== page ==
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Monday, February 19, 2007

very, very depressing...

Organic farming 'no better for the environment'
By Cahal Milmo
The Independent (UK)
Published: 19 February 2007

Organic food may be no better for the environment than conventional produce and in some cases is contributing more to global warming than intensive agriculture, according to a government report.

The first comprehensive study of the environmental impact of food production found there was "insufficient evidence" to say organic produce has fewer ecological side-effects than other farming methods.

The 200-page document will reignite the debate surrounding Britain's £1.6bn organic food industry which experienced a 30 per cent growth in sales last year.

David Miliband, the Environment Secretary, drew a furious response from growers last month when he suggested organic food was a "lifestyle choice" with no conclusive evidence it was nutritionally superior.

Sir David King, the Government's chief scientist, also told The Independent he agreed that organic food was no safer than chemically-treated food.

The report for the Department for Environment, Food and Rural Affairs found "many" organic products had lower ecological impacts than conventional methods using fertilisers and pesticides. But academics at the Manchester Business School (MBS), who conducted the study, said that was counterbalanced by other organic foods - such as milk, tomatoes and chicken - which are significantly less energy efficient and can be more polluting than intensively-farmed equivalents.

Ken Green, professor of environmental management at MBS, who co-wrote the report, said: "You cannot say that all organic food is better for the environment than all food grown conventionally. If you look carefully at the amount of energy required to produce these foods you get a complicated picture. In some cases, the carbon footprint for organics is larger."

The study did not take into account factors such as the increased biodiversity created by organic farming or the improved landscape.

The report said: "There is certainly insufficient evidence available to state that organic agriculture overall would have less of an environmental impact than conventional agriculture.

"In particular, organic agriculture poses its own environmental problems in the production of some foods, either in terms of nutrient release to water or in terms of climate change burdens."

Using data from previous studies, the researchers singled out milk as a particular example of the environmental challenges presented by organic farming. Organic milk requires 80 per cent more land and creates almost double the amount of substances that could lead to acidic soil and "eutrophication" - the pollution of water courses with excess nutrients.

The study found that producing organic milk, which has higher levels of nutrients and lower levels of pesticides, also generates more carbon dioxide than conventional methods - 1.23kg per litre compared to 1.06kg per litre. It concluded: "Organic milk production appears to require less energy input but much more land than conventional production. While eliminating pesticide use, it also gives rise to higher emissions of greenhouse gases and eutrophying substances."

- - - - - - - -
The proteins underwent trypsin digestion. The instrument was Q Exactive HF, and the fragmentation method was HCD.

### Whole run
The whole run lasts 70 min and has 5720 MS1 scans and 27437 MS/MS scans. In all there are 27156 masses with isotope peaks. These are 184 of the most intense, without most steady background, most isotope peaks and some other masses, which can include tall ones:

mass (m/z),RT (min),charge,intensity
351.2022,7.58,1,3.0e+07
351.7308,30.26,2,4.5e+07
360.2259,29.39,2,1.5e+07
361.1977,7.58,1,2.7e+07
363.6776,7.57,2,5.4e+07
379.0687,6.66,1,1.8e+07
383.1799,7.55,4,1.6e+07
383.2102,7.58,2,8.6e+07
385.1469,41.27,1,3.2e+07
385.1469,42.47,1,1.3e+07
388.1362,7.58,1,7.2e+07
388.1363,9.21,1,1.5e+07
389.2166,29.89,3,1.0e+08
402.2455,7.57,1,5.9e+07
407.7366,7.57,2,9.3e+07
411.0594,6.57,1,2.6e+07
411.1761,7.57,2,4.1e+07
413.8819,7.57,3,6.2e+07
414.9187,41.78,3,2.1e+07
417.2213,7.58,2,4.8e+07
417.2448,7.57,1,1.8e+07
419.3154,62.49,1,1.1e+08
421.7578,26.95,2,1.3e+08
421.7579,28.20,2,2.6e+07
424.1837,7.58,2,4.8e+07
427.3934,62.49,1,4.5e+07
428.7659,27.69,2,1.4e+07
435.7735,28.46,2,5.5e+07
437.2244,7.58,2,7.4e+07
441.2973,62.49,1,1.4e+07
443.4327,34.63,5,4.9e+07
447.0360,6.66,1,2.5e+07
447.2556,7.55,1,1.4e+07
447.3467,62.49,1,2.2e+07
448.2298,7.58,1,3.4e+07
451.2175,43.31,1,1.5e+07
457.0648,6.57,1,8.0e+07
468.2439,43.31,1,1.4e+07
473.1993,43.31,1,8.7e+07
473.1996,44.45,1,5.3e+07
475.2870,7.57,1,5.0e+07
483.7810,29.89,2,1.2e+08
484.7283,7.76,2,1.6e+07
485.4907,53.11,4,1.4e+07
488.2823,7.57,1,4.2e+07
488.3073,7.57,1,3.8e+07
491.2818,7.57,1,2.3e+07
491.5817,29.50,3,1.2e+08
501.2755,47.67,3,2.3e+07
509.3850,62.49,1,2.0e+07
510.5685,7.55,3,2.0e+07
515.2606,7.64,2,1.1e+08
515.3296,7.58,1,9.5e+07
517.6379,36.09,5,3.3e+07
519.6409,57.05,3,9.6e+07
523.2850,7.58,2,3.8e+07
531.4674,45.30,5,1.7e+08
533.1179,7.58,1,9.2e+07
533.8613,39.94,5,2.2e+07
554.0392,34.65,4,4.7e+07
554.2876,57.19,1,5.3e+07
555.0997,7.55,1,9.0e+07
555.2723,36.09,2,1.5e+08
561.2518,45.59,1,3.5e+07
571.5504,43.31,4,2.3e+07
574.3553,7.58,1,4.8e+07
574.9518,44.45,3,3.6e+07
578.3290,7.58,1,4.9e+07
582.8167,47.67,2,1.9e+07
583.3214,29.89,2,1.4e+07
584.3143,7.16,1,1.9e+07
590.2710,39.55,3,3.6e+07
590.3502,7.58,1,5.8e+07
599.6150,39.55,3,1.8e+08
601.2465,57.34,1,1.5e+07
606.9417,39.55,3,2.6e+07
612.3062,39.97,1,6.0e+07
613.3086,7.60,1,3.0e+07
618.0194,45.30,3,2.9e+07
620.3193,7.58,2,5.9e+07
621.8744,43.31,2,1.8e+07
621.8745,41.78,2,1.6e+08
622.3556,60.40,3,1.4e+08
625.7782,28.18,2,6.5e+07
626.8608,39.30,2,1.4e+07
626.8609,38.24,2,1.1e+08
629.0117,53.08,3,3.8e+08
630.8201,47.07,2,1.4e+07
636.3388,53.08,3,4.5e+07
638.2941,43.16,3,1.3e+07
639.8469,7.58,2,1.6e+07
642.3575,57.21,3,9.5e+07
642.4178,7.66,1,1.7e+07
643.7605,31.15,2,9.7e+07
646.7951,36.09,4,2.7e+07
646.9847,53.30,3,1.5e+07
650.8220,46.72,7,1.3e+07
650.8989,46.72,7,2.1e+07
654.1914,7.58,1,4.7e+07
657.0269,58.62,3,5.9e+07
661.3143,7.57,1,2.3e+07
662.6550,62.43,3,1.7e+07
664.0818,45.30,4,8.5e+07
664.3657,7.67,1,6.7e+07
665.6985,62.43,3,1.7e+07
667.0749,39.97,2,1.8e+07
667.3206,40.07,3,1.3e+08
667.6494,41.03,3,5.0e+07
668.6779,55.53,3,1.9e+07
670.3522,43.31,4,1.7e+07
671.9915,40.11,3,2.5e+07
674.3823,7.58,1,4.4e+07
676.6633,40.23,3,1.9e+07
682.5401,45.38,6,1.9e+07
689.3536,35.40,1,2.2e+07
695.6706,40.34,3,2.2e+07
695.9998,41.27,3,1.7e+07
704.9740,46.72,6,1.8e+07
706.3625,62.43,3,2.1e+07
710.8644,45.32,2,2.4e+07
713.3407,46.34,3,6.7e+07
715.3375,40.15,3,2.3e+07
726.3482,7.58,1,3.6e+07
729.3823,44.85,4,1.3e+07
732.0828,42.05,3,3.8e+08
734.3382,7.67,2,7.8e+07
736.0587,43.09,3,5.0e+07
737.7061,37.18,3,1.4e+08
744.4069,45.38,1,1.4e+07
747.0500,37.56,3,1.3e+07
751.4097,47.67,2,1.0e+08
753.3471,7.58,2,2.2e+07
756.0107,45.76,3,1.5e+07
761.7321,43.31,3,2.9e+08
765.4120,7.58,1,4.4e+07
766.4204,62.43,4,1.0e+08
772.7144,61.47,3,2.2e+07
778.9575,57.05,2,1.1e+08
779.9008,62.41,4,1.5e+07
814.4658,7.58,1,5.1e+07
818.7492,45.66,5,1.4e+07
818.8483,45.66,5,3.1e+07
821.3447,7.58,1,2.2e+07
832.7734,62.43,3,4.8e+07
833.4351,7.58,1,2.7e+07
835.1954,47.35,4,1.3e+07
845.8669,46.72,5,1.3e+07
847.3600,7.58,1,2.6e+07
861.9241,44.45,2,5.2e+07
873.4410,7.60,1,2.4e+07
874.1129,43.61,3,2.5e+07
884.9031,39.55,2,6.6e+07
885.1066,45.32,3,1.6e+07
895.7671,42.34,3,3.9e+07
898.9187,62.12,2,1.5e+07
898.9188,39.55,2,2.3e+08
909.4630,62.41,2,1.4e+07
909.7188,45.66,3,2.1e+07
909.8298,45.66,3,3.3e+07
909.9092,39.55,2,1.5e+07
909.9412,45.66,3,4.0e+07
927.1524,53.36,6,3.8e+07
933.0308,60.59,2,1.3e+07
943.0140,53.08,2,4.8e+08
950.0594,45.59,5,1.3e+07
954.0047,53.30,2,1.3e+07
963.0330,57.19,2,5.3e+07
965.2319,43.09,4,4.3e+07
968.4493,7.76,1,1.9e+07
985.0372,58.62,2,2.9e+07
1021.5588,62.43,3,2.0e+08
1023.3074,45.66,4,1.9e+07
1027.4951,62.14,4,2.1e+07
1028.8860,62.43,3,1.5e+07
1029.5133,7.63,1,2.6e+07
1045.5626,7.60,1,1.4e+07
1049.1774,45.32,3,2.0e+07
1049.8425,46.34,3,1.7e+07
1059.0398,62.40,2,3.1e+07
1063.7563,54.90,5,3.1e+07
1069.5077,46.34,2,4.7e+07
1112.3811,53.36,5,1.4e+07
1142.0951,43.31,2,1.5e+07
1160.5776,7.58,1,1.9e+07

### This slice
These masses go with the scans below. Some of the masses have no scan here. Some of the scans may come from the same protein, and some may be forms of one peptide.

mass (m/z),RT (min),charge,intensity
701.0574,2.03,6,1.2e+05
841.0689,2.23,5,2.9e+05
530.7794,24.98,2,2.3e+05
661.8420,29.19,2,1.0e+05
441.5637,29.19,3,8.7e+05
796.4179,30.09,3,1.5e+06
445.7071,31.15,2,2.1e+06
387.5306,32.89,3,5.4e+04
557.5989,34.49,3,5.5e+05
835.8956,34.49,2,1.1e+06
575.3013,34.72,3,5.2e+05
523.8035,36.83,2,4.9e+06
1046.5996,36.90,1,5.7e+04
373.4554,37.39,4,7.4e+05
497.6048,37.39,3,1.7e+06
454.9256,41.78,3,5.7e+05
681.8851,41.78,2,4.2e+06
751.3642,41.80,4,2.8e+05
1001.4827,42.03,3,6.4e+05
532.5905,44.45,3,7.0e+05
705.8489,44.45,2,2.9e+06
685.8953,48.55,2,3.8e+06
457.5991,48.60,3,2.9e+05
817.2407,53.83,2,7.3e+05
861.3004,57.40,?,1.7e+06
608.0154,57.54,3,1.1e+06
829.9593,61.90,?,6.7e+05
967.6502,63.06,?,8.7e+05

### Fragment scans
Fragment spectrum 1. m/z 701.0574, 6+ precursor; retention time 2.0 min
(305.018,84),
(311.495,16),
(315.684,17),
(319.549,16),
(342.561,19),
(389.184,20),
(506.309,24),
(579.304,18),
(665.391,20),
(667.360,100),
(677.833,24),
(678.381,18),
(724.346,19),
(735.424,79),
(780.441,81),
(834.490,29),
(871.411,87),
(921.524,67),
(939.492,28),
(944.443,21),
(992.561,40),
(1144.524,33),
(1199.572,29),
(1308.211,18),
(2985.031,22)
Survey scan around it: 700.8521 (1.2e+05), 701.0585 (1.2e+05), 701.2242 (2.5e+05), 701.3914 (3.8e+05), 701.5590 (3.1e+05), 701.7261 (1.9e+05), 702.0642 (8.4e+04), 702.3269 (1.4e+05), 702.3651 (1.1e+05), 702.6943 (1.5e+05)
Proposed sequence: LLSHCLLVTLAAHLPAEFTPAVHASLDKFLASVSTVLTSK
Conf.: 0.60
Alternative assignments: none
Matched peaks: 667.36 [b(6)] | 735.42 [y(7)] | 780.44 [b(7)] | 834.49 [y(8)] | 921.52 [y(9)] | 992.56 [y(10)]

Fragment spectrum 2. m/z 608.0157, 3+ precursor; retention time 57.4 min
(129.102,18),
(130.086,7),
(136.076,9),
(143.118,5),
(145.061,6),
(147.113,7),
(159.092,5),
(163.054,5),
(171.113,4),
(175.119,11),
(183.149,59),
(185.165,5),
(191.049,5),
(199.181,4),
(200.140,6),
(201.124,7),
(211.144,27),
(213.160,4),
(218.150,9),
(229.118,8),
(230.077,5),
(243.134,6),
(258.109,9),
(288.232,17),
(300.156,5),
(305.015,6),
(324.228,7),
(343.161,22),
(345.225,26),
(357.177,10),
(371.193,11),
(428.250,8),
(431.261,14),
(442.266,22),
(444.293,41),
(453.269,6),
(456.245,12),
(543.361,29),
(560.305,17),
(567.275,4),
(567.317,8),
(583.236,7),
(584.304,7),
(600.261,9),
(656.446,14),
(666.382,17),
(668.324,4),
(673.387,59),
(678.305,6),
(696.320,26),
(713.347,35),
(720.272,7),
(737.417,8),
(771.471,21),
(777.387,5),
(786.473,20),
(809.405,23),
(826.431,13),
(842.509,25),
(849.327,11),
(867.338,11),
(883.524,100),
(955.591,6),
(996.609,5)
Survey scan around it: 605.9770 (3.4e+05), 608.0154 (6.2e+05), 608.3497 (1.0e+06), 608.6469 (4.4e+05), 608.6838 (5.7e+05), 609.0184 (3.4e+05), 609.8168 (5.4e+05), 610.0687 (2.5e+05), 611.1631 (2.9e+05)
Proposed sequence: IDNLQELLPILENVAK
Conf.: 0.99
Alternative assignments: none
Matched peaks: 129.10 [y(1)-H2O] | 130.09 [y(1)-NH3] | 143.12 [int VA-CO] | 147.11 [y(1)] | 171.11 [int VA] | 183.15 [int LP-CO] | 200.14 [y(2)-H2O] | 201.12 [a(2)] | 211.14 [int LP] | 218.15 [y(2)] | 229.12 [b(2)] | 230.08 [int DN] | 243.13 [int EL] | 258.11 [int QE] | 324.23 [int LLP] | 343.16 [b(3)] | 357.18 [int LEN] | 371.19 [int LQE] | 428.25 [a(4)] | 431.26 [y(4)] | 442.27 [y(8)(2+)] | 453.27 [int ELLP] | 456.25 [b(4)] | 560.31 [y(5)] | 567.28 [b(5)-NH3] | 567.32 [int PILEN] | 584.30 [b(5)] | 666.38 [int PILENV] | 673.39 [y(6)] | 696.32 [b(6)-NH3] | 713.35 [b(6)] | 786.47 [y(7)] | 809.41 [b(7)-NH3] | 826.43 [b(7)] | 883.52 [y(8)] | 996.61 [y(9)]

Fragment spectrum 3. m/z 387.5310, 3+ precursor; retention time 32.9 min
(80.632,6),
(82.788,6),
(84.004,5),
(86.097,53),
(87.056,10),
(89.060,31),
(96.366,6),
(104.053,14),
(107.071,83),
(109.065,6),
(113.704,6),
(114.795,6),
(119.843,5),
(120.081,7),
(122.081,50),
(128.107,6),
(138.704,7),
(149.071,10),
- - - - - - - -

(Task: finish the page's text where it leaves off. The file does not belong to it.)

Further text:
Similar findings were recorded with organic chickens, where the longer growing time means it has a higher impact on all levels, including producing nearly double the amount of potentially polluting by-products and consuming 25 per cent more energy.

Vegetable production was also highlighted as a source of increased use of resources. Organic vine tomatoes require almost 10 times the amount of land needed for conventional tomatoes and nearly double the amount of energy.

Advocates of organic farming said its environmental benefits had long been established, not least by Mr Miliband who has written it is "better for biodiversity than intensive farming". The Soil Association said it recognised that in some areas, such as poultry and growing vegetables out of season, organic was less energy efficient.

But it said that was vastly outweighed by factors which the Defra study had not taken into consideration such as animal welfare, soil condition and water use.

The pitfalls

Tomatoes

* 122sq m of land is needed to produce a tonne of organic vine tomatoes. The figure for conventionally-grown loose tomatoes is 19sq m.

* Energy needed to grow organic tomatoes is 1.9 times that of conventional methods.

* Organic tomatoes grown in heated greenhouses in Britain generate one hundred times the amount of CO2 per kilogram produced by tomatoes in unheated greenhouses in southern Spain.

Milk

* Requires 80 per cent more land to produce per unit than conventional milk.

* Produces nearly 20 per cent more carbon dioxide and almost double the amount of other by-products that can lead to acidification of soil and pollution of water courses.

Chickens

* Organic birds require 25 per cent more energy to rear and grow than conventional methods.

* The amount of CO2 generated per bird is 6.7kg for organic compared to 4.6kg for conventional battery or barn hens.

* Eutrophication, the potential for nutrient-rich by-products to pollute water courses, is measured at 86 for organic compared to 49 for conventional.

* The depletion of natural resources is measured at 99 for organic birds compared to 29 for battery or barn hens.

posted by Alix @ 8:38 PM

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